The Steno-2 Trial prospectively examined the benefits of multifactorial intervention in reducing CV disease in 160 patients with microalbuminuria [42]. One hundred sixty patients with type 2 diabetes and microalbuminuria were randomly assigned to receive either conventional care or intensive treatment. Eighty patients were randomly assigned to receive conventional treatment for multiple risk factors from their general practitioner, following the 1998 recommendations of the Danish Medical Association that were revised in 2000. The remaining 80 patients were randomly assigned to undergo intensive multifactorial intervention with strict treatment goals (Table 4) to be achieved through behavior modification and a stepwise introduction of pharmacologic therapy overseen by a project team consisting of a physician, nurse, and dietician. Therapy was intended to maintain glycosylated hemoglobin values below 6.5%, blood pressure below 130/80 mm Hg, cholesterol levels below 175 mg/dL, and triglyceride levels below 150 mg/dL. Intensive therapy involved clinic visits with the multidisciplinary diabetes team every 3 months. During these visits, patients received advice regarding lifestyle adjustment (eg, diet, exercise, smoking cessation courses), and medications were adjusted to achieve treatment targets for hypertension, dyslipidemia, microalbuminuria, and hyperglyce-mia along with aspirin for secondary prevention of CV disease. Dietary intervention was aimed at a total fat intake of less than 30% of daily energy intake and an intake of saturated fatty acids representing less than 10% of the daily energy intake. Light to moderate exercise for at least 30 minutes three to five times a week was recommended, and all smoking patients and their spouses were invited to participate in smoking-cessation courses. All patients were prescribed an ACE inhibitor in a dose equivalent to 50 mg of captopril two times/d or, if the ACE-inhibitor was contraindicated, an ARB in a dose equivalent to 50 mg of losartan two times/d, irrespective of blood pressure. After 2000, these medications were also routinely prescribed for patients in the conventional-therapy group (Table 5).

The primary endpoint of this open, parallel trial was a composite of death from CV causes, nonfatal myocardial infarction, nonfatal stroke, revascularization, and amputation. After a mean follow-up period of 7.8 years, the declines in glycosylated hemoglobin values, systolic and diastolic blood pressure, serum cholesterol and triglyceride levels, and urinary albumin excretion rate were all significantly greater in the intensive-therapy group than in the conventional-therapy group. There was also significant reduction of CV disease, nephropathy, retinopathy, and autonomic neuropathy. The groups did not differ significantly in the number of patients who reported at least one minor episode of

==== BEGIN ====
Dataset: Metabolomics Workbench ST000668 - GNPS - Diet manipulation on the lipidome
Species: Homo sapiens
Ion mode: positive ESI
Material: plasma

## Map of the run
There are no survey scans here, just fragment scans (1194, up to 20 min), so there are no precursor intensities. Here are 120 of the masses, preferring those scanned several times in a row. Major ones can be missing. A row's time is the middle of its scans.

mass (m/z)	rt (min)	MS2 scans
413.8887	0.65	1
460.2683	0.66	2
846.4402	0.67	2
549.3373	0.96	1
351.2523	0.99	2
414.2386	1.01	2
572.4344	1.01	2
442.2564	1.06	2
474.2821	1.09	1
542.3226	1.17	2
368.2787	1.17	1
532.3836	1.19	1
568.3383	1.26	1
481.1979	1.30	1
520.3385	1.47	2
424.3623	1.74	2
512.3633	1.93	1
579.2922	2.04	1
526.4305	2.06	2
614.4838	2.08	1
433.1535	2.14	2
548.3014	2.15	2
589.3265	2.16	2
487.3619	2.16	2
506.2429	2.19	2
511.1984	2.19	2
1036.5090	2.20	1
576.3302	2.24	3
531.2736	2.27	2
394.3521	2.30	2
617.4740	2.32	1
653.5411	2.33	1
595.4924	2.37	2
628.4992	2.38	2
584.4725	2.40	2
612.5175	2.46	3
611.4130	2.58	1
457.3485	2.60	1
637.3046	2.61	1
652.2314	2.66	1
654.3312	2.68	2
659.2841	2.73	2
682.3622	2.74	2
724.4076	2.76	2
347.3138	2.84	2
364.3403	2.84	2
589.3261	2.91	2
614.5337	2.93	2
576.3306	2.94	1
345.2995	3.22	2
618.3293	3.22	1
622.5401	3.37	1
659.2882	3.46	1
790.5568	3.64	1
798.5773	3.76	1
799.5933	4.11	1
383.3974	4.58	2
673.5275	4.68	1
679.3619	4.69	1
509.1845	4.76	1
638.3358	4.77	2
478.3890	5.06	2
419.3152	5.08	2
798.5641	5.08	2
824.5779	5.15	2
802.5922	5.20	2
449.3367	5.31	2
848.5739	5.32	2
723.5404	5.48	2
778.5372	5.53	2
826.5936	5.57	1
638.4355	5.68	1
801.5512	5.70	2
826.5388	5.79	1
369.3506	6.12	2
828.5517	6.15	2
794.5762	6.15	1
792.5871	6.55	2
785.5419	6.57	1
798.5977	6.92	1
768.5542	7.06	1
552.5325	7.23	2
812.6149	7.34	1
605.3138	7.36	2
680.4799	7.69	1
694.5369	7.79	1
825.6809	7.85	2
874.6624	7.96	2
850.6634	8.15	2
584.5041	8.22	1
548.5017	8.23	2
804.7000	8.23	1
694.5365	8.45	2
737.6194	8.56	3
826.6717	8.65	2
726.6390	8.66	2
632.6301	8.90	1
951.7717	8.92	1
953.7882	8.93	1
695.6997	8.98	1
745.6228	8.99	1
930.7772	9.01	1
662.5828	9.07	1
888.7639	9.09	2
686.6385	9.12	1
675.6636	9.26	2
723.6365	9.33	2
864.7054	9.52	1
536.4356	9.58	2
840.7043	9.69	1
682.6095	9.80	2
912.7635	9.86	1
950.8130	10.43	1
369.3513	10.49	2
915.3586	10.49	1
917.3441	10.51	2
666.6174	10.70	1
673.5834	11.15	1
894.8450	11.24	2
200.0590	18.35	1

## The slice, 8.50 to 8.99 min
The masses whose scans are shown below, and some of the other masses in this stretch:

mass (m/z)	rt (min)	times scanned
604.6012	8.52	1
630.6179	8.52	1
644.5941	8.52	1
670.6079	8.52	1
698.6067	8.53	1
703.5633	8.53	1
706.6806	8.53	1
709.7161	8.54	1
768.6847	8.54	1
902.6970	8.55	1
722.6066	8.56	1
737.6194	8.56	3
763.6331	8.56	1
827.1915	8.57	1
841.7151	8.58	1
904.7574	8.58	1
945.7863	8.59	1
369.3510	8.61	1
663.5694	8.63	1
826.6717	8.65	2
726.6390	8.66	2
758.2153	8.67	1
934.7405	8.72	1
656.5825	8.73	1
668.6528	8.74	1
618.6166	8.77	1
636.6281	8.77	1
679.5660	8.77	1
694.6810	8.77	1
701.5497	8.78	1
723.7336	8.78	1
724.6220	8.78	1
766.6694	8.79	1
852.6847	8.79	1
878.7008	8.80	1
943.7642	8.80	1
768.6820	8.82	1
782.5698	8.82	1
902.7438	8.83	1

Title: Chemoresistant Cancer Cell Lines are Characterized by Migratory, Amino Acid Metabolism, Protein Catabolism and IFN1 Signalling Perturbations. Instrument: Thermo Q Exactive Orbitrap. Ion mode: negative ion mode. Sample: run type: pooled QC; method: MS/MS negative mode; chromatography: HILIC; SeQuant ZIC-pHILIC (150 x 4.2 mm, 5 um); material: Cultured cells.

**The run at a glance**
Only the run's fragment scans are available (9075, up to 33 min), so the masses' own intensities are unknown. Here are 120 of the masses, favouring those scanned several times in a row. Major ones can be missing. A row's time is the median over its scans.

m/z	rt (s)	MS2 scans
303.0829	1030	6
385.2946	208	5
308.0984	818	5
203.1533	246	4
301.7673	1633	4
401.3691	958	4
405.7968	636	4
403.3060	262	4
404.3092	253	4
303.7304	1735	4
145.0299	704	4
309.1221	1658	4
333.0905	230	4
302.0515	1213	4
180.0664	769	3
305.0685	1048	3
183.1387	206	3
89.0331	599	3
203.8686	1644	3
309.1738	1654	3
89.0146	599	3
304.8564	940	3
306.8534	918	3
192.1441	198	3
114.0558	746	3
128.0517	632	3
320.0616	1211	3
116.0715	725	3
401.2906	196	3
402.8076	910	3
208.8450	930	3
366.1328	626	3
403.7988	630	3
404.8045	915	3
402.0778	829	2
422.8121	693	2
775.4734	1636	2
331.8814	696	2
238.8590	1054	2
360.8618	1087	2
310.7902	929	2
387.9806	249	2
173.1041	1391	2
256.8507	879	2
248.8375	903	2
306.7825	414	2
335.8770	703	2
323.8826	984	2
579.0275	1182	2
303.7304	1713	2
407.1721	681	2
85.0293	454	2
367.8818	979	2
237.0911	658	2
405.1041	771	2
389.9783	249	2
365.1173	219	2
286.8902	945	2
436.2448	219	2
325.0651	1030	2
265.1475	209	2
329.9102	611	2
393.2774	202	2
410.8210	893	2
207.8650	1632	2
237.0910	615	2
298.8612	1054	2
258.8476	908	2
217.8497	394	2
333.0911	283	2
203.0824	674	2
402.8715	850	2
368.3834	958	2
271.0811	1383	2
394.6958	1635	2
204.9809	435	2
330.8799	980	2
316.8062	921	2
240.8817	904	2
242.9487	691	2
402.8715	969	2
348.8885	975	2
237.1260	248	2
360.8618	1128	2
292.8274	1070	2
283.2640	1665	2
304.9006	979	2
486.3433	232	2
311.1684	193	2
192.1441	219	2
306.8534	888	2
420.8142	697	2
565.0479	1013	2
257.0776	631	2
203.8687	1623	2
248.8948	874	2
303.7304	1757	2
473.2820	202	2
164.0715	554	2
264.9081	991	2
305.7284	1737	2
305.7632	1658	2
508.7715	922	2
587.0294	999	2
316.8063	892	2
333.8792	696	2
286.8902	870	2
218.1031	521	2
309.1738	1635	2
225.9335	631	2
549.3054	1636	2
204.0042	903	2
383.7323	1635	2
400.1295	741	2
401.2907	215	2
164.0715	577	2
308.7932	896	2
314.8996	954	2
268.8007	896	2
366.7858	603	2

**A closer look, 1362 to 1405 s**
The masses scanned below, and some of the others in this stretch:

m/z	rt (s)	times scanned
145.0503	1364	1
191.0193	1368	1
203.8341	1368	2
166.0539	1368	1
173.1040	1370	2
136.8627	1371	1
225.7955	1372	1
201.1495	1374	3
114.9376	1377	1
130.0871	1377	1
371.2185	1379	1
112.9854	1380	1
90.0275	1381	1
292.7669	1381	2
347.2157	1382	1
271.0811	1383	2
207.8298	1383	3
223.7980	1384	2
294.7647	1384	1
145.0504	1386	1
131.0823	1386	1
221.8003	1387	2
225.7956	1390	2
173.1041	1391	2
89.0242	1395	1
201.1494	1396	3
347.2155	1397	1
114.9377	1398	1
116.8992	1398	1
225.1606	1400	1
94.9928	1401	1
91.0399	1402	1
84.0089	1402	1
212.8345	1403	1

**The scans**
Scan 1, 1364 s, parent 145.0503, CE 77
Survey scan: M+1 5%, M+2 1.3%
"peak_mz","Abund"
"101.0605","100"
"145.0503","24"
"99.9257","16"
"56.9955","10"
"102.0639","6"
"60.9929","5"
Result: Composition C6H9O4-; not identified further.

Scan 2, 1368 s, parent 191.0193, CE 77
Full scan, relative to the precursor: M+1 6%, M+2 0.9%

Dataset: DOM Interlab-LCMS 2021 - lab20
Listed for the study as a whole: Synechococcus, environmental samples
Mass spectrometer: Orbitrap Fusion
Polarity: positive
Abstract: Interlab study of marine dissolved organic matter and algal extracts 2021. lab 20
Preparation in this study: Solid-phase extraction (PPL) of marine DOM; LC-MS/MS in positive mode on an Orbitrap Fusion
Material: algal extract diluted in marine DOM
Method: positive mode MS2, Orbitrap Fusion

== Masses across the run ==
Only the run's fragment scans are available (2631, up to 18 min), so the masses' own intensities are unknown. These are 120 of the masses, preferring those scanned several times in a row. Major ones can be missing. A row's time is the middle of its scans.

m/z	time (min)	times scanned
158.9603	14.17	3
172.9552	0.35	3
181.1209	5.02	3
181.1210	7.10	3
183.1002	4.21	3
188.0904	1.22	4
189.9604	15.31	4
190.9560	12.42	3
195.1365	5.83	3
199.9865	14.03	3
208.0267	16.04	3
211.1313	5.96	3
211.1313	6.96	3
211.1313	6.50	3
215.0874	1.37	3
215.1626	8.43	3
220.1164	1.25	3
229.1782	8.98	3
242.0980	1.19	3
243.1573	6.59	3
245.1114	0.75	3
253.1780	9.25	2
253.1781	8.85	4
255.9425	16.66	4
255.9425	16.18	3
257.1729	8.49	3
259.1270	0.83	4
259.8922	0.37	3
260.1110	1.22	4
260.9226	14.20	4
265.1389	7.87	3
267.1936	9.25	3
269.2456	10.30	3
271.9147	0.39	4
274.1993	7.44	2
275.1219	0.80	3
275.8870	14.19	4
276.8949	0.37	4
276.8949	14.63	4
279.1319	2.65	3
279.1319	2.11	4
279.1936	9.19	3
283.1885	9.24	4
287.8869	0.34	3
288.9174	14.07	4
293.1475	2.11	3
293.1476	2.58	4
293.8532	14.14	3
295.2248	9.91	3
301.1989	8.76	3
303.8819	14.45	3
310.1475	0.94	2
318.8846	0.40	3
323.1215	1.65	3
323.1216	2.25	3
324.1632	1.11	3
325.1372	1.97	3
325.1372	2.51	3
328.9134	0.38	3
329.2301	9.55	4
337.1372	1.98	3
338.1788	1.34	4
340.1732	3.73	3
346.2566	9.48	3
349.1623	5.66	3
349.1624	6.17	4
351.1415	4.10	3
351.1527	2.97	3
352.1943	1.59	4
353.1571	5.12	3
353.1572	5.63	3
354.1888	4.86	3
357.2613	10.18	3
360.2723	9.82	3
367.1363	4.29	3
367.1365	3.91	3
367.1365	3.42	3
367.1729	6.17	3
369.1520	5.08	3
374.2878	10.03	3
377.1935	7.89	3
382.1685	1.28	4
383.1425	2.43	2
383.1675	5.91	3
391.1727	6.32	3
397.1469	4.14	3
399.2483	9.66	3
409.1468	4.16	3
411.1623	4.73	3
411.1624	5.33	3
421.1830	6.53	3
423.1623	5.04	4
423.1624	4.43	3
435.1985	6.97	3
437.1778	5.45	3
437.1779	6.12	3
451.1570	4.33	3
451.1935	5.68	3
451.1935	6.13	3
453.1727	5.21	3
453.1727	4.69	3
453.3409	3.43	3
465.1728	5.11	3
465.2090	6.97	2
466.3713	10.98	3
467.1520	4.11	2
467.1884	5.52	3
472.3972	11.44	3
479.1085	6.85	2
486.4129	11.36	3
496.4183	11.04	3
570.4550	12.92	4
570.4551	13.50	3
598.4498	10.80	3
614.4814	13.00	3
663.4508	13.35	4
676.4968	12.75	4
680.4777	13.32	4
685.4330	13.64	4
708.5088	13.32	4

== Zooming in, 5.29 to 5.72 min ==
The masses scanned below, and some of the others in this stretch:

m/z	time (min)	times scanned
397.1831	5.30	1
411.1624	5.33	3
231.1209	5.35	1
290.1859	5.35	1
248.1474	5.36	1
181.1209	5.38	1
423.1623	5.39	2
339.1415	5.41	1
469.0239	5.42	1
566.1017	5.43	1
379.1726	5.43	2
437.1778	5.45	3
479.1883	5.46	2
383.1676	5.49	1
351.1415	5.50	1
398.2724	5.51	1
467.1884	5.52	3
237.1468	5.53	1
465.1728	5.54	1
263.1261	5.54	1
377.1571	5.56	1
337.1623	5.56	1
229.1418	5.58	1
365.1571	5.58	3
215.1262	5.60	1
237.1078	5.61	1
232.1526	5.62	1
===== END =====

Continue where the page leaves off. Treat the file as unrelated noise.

Table 4

Treatment goals for the conventional therapy group and the intensive therapy group

Table 4

Treatment goals for the conventional therapy group and the intensive therapy group

Variable

Conventional therapy 1993-1999 2000-2001

Intensive therapy 1993-1999 2000-2001

Systolic blood pressure (mm Hg)

<160

<135

<140

<130

Diastolic blood pressure (mm Hg)

<95

<85

<85

<80

Glycosylated hemoglobin (%)

<7.5

<6.5

<6.5

<6.5

Fasting serum total cholesterol (mg/dL)a

<250

<190

<190

<175

Fasting serum triglycerides (mg/dL)b

<195

<180

<150

<150

Treatment with ACE-I irrespective of blood pressure

No

Yes

Yes

Yes

Aspirin therapy

For patients with known ischemia

Yes

Yes

Yes

Yes

For patients with peripheral vascular disease

No

No

Yes

Yes

For patients without coronary heart disease or

No

No

No

Yes

peripheral vascular disease a To convert values for cholesterol to millimoles per liter, multiply by 0.02586. b To convert values for triglycerides to millimoles per liter, multiply by 0.01129.

Data from Gaede P, Vedel P, Larsen N, et al. Multifactorial intervention and cardiovascular disease in patients with type 2 diabetes. N Engl J Med 2003;348:383-93. Copyright © 2003 Massachusetts Medical Society.